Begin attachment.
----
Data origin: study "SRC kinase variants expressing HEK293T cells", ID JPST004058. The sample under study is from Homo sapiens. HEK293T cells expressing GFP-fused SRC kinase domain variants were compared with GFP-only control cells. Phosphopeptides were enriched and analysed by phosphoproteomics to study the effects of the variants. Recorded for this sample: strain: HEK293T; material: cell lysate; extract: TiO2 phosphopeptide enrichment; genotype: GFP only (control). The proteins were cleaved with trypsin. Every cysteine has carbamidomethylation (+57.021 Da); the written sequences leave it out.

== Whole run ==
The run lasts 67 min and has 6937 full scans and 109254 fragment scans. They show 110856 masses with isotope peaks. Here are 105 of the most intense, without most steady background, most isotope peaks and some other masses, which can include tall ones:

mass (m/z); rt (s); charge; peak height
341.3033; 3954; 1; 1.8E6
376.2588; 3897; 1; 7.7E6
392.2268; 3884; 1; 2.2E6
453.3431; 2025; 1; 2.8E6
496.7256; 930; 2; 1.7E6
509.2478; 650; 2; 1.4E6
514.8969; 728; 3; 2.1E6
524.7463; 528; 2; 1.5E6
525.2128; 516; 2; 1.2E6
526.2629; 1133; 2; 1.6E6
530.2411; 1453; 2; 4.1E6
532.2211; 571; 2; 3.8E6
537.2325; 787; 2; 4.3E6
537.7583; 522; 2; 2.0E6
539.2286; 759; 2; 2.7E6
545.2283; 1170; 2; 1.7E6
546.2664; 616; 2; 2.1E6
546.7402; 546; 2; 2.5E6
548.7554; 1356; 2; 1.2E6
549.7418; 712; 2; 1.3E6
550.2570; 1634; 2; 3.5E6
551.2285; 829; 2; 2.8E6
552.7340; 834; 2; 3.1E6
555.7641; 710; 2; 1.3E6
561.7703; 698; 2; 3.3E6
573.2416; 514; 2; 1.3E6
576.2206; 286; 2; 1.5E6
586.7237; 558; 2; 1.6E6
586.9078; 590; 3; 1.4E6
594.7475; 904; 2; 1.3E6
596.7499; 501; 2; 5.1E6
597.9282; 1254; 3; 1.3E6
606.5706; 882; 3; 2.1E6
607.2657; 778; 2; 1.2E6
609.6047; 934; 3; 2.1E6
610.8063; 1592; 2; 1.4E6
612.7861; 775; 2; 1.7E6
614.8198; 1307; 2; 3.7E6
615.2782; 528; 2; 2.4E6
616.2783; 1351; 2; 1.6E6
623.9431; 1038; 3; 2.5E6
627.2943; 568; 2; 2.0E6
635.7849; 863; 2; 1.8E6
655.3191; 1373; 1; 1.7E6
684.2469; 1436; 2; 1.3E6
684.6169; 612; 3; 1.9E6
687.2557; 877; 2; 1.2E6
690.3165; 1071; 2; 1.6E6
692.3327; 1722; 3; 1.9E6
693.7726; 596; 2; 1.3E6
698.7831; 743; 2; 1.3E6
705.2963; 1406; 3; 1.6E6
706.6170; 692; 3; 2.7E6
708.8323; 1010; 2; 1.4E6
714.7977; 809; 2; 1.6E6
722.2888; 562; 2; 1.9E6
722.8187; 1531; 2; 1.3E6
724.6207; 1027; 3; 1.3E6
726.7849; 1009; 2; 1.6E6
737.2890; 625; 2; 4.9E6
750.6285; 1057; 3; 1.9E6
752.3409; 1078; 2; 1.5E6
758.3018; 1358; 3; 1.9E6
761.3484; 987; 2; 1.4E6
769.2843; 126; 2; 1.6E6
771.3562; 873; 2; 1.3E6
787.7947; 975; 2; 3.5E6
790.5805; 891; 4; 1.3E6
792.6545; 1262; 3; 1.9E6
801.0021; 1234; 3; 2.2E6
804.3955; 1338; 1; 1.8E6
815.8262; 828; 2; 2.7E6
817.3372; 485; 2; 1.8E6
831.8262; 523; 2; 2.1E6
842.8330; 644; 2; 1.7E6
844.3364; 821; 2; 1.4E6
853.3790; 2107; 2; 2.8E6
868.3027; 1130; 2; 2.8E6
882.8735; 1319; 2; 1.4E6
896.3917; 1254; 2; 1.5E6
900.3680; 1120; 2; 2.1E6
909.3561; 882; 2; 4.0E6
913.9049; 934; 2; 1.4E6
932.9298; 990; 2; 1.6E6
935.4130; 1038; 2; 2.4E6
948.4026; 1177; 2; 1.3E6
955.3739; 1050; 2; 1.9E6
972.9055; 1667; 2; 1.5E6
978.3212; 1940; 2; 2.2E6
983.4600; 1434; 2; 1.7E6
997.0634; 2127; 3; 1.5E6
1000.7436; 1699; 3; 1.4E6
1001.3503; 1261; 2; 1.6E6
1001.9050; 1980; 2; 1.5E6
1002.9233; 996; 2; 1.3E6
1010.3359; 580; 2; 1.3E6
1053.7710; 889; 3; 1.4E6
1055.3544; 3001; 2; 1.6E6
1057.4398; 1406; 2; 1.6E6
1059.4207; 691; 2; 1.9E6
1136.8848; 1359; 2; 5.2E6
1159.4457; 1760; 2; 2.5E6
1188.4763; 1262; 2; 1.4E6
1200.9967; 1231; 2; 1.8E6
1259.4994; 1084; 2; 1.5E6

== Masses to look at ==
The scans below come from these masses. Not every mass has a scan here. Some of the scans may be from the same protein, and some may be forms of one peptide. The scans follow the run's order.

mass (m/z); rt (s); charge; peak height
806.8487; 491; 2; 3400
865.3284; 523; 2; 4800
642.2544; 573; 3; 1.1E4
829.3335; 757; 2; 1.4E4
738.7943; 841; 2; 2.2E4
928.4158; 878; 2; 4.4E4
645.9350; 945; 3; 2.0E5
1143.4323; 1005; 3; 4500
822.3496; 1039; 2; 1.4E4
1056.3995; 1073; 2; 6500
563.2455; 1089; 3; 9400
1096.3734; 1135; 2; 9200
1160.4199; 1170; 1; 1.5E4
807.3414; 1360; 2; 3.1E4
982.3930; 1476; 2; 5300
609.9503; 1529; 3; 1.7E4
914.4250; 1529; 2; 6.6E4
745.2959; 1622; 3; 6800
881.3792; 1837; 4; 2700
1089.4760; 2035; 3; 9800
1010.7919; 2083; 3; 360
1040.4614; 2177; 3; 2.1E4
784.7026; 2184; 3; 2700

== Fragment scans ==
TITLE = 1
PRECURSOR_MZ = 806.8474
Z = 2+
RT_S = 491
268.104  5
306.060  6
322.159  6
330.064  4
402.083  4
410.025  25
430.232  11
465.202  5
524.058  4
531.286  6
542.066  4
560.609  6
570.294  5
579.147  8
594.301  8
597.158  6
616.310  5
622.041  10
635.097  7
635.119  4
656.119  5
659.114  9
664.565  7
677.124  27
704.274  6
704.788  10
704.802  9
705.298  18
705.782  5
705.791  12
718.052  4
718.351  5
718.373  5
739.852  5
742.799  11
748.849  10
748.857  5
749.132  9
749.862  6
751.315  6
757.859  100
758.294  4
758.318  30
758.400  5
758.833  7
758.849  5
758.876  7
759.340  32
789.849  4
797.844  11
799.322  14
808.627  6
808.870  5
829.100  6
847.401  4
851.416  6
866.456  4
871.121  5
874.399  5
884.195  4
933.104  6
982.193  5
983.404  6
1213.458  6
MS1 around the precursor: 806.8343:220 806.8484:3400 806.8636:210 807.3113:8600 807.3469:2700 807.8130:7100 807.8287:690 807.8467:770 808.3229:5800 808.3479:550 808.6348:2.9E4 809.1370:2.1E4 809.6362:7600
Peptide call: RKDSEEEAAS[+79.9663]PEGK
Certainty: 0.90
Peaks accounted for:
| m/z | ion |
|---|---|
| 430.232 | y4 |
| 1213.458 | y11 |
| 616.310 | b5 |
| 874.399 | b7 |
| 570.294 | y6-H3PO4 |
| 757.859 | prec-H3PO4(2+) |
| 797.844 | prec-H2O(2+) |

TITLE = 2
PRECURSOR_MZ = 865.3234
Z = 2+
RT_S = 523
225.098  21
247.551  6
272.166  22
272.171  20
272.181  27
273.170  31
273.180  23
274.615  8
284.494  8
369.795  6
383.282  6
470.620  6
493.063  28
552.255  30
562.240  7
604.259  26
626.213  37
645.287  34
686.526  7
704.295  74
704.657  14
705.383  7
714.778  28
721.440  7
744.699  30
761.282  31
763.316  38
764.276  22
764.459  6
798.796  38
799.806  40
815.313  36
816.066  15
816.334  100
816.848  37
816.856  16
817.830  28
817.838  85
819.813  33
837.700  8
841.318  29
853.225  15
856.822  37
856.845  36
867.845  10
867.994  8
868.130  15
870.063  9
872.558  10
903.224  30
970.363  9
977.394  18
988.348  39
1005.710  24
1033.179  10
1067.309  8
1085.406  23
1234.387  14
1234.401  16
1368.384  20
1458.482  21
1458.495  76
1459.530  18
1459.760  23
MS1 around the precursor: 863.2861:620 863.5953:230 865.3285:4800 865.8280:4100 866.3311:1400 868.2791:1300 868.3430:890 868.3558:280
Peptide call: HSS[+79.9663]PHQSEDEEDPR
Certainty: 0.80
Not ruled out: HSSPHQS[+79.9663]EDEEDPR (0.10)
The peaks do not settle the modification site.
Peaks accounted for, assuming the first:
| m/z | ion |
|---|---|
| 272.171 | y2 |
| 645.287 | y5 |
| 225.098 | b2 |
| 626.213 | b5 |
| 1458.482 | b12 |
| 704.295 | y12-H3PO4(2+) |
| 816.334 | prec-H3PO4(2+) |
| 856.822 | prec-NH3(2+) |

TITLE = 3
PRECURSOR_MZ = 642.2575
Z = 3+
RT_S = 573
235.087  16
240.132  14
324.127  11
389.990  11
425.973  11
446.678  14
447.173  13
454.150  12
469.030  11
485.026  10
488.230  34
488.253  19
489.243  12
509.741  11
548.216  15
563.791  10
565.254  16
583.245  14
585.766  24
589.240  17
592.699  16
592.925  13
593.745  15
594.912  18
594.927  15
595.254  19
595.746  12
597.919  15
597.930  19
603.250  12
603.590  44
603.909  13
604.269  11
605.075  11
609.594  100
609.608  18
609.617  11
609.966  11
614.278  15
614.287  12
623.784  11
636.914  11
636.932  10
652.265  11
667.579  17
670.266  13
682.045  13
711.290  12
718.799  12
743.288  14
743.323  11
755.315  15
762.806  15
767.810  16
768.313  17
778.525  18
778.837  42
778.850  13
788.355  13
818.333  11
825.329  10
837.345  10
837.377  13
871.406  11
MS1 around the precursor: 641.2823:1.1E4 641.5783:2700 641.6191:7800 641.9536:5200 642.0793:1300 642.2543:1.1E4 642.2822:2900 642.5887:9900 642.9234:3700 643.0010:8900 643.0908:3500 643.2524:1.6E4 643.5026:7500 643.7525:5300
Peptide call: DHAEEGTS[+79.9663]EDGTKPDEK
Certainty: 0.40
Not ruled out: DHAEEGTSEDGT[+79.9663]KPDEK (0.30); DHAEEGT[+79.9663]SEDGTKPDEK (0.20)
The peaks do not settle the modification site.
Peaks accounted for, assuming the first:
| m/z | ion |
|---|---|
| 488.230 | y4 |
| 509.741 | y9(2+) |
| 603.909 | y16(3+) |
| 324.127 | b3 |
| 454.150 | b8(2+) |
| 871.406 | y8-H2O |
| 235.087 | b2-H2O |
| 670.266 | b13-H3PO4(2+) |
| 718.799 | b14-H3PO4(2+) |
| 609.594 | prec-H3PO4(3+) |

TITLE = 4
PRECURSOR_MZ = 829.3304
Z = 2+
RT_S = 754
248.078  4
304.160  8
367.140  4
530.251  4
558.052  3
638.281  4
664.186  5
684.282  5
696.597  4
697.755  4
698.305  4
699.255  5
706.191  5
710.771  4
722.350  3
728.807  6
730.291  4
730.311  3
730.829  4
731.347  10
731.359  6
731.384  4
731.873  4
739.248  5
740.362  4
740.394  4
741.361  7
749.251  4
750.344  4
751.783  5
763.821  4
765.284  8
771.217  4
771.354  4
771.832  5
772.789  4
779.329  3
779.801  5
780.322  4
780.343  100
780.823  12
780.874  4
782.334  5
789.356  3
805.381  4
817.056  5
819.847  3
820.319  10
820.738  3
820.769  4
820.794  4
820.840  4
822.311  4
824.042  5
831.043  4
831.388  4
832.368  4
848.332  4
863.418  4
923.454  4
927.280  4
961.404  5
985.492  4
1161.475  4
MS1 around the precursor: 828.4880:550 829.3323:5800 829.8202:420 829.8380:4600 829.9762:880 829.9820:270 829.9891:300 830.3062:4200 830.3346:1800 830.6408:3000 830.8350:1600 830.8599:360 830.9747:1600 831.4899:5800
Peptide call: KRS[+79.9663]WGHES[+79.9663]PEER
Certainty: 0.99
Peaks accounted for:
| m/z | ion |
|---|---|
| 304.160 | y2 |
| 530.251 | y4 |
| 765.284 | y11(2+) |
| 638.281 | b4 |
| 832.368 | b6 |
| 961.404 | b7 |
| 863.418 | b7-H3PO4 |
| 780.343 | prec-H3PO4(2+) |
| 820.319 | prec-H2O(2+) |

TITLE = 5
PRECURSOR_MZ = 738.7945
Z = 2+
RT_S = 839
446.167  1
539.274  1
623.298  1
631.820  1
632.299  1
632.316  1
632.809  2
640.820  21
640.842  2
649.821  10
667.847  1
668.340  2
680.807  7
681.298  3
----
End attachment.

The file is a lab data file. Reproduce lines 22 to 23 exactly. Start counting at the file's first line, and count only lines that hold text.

546.7402; 546; 2; 2.5E6
548.7554; 1356; 2; 1.2E6